US9307548B2 - Band and channel selection in 5G - Google Patents

Band and channel selection in 5G Download PDF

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US9307548B2
US9307548B2 US14/104,086 US201314104086A US9307548B2 US 9307548 B2 US9307548 B2 US 9307548B2 US 201314104086 A US201314104086 A US 201314104086A US 9307548 B2 US9307548 B2 US 9307548B2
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spectrum
performance
performance map
portion
dynamic information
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US20150173091A1 (en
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Rapeepat Ratasuk
Mikko Aleksi Uusitalo
Nitin MANGALVEDHE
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Nokia Technologies Oy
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    • HELECTRICITY
    • H04ELECTRIC COMMUNICATION TECHNIQUE
    • H04WWIRELESS COMMUNICATION NETWORKS
    • H04W72/00Local resource management, e.g. wireless traffic scheduling or selection or allocation of wireless resources
    • H04W72/04Wireless resource allocation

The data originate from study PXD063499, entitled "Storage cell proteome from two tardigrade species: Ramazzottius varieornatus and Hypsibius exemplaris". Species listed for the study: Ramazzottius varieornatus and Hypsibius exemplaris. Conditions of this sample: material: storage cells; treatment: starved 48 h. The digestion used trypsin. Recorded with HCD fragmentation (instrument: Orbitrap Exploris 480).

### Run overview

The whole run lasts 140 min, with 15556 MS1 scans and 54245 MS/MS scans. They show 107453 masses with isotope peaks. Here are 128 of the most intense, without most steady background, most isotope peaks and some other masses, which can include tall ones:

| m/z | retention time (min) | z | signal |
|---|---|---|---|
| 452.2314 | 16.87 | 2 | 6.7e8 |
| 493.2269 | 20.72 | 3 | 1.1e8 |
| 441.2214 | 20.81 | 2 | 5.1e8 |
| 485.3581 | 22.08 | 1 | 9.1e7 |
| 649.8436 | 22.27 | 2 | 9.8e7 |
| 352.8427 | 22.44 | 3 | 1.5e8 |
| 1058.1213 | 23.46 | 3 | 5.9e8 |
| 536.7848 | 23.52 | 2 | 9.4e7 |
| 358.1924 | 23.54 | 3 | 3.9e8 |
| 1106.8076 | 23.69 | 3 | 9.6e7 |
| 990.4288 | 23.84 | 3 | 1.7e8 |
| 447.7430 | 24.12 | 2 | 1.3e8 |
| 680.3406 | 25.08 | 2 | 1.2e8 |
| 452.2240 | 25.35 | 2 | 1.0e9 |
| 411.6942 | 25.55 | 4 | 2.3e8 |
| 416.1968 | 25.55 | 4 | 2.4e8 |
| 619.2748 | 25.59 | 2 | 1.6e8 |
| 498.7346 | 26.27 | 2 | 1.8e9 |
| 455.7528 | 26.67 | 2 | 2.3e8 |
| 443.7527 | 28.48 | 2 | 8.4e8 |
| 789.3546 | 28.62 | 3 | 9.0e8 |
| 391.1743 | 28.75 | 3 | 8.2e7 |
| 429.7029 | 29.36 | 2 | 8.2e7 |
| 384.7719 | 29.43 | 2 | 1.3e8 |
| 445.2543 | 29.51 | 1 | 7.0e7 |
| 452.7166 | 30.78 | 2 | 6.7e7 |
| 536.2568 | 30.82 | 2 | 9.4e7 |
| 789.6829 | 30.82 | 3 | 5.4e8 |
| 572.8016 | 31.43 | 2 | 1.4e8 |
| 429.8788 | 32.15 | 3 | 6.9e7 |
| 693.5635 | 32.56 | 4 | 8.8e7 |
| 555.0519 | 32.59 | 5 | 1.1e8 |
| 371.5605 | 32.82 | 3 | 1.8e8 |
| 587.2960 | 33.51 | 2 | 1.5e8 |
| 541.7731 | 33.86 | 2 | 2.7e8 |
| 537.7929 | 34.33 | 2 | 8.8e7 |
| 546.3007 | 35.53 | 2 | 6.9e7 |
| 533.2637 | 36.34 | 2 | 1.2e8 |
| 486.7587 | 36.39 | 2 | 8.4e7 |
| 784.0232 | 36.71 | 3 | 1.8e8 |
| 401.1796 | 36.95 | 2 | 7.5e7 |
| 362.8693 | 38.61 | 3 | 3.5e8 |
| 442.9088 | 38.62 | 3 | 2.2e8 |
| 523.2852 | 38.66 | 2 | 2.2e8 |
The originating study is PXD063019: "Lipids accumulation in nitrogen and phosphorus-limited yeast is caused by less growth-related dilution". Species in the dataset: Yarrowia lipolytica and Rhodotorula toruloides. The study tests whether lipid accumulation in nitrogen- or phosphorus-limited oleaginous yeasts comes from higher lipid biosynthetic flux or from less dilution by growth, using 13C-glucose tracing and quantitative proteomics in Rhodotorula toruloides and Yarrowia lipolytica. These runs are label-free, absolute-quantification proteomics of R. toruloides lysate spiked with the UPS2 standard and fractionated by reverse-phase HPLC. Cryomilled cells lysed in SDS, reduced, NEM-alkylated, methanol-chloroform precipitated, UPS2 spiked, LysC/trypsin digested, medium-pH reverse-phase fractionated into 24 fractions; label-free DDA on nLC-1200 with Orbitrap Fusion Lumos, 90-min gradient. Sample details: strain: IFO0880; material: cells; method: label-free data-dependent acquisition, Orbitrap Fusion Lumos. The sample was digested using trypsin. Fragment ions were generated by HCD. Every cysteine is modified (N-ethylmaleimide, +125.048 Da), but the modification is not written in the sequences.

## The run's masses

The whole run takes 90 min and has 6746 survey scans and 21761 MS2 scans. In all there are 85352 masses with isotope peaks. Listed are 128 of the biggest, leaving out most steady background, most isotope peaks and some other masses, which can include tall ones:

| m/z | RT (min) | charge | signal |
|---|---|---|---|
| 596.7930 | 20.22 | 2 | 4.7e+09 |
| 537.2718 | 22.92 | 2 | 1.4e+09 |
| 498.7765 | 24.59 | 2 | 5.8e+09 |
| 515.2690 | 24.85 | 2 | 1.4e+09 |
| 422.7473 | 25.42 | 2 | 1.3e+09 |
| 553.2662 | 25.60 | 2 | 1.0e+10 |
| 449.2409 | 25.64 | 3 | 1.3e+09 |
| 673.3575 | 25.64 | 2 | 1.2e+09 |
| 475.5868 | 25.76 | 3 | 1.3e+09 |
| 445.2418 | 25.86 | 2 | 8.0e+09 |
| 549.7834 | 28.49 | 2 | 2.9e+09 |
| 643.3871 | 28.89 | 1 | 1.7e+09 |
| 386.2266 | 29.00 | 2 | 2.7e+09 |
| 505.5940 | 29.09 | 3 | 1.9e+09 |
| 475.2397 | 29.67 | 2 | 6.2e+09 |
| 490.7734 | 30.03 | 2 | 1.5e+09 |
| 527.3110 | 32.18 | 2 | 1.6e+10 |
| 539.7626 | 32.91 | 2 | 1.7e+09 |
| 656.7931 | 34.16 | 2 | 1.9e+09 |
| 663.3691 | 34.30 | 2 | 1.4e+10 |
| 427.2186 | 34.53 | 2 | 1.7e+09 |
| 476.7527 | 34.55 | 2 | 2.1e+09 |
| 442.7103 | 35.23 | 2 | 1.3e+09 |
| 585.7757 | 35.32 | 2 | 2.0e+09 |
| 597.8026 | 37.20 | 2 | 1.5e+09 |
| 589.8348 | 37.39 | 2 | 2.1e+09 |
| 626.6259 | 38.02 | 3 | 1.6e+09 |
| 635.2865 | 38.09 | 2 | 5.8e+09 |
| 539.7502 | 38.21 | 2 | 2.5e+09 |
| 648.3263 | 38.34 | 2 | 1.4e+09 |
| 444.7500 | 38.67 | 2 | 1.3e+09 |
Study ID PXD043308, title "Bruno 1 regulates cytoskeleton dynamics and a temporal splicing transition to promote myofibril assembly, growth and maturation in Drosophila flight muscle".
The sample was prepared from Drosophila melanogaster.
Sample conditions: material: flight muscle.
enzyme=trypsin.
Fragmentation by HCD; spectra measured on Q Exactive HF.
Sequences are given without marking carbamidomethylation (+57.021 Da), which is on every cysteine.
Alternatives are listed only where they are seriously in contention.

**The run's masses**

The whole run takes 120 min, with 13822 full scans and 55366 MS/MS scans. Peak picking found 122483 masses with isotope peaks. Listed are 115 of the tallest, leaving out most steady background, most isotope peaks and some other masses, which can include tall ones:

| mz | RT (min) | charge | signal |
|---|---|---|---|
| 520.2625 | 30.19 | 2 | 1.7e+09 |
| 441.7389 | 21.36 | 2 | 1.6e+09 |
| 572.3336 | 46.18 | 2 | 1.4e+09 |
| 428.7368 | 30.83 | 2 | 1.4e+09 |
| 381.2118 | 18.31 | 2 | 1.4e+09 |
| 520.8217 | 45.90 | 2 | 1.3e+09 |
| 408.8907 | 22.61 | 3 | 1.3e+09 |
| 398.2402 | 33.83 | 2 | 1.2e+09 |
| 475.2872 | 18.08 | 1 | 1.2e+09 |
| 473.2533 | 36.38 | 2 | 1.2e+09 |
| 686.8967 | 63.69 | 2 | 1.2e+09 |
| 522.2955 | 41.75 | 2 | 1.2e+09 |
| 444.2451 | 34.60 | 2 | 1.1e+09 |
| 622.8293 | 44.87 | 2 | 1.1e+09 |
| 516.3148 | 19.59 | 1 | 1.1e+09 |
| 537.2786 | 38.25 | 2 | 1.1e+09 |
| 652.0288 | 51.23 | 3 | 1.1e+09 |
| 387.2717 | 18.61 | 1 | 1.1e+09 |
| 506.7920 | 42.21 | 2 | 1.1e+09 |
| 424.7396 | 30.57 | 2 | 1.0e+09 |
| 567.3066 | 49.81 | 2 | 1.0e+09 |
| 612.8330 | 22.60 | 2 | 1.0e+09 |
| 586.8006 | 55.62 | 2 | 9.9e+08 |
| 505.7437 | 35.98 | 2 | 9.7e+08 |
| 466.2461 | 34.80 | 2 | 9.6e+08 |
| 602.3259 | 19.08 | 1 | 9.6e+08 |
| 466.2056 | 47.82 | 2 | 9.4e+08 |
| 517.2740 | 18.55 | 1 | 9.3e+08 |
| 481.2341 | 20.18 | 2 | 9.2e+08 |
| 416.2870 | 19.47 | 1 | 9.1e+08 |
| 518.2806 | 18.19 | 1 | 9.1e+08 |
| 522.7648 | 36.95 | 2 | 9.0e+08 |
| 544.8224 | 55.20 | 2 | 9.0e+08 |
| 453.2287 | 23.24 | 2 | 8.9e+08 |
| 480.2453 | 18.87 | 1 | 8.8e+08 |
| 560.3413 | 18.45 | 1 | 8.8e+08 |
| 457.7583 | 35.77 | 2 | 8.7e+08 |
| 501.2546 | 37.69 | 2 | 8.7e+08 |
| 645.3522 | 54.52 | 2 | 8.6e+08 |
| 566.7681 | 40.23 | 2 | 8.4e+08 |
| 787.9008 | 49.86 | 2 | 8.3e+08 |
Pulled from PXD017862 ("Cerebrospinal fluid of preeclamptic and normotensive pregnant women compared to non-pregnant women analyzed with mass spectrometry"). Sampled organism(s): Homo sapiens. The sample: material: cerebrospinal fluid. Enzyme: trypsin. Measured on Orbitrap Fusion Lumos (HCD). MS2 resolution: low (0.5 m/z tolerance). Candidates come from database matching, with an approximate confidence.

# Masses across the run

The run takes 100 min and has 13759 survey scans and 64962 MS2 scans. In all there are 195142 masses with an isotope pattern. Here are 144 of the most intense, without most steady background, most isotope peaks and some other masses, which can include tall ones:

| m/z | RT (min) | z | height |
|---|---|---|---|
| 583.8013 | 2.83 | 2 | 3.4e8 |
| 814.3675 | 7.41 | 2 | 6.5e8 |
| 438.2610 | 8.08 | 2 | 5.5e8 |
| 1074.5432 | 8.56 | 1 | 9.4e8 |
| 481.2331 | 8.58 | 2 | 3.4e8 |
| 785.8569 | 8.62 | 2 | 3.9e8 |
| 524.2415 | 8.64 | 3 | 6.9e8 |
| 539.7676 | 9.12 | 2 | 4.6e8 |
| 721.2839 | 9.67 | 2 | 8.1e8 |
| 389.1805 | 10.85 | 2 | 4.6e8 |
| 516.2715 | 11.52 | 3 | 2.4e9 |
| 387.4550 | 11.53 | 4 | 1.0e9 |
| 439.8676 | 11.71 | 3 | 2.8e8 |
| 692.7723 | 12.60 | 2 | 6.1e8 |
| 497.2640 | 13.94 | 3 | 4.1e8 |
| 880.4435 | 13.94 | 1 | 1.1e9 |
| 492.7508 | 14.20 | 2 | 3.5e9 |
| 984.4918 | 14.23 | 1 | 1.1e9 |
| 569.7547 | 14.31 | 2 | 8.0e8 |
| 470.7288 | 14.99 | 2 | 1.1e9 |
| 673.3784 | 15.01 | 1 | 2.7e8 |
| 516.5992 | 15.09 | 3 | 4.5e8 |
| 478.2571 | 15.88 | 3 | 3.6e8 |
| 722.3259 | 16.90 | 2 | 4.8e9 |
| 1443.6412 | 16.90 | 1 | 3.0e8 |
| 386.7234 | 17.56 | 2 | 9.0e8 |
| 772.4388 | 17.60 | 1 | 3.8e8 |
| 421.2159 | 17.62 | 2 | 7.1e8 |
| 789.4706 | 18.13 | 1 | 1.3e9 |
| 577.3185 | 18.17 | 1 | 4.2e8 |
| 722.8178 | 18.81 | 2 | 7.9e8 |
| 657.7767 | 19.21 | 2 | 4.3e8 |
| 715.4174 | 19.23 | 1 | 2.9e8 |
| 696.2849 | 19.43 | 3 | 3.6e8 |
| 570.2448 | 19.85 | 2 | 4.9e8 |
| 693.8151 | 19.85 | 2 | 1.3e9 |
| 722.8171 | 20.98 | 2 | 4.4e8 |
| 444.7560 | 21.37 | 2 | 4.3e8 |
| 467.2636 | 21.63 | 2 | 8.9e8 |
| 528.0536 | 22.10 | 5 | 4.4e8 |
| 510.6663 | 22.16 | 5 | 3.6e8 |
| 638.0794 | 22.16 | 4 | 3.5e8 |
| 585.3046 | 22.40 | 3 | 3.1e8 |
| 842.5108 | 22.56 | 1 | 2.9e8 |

• H04W72/08Wireless resource allocation where an allocation plan is defined based on quality criteria
    • H04W72/085Wireless resource allocation where an allocation plan is defined based on quality criteria using measured or perceived quality
    • HELECTRICITY
    • H04ELECTRIC COMMUNICATION TECHNIQUE
    • H04WWIRELESS COMMUNICATION NETWORKS
    • H04W16/00Network planning, e.g. coverage or traffic planning tools; Network deployment, e.g. resource partitioning or cells structures
    • H04W16/02Resource partitioning among network components, e.g. reuse partitioning
    • H04W16/10Dynamic resource partitioning
    • HELECTRICITY
    • H04ELECTRIC COMMUNICATION TECHNIQUE
    • H04WWIRELESS COMMUNICATION NETWORKS
    • H04W24/00Supervisory, monitoring or testing arrangements
    • H04W24/10Scheduling measurement reports ; Arrangements for measurement reports
    • HELECTRICITY
    • H04ELECTRIC COMMUNICATION TECHNIQUE
    • H04WWIRELESS COMMUNICATION NETWORKS
    • H04W72/00Local resource management, e.g. wireless traffic scheduling or selection or allocation of wireless resources
    • H04W72/04Wireless resource allocation
    • H04W72/044Wireless resource allocation where an allocation plan is defined based on the type of the allocated resource
    • H04W72/0453Wireless resource allocation where an allocation plan is defined based on the type of the allocated resource the resource being a frequency, carrier or frequency band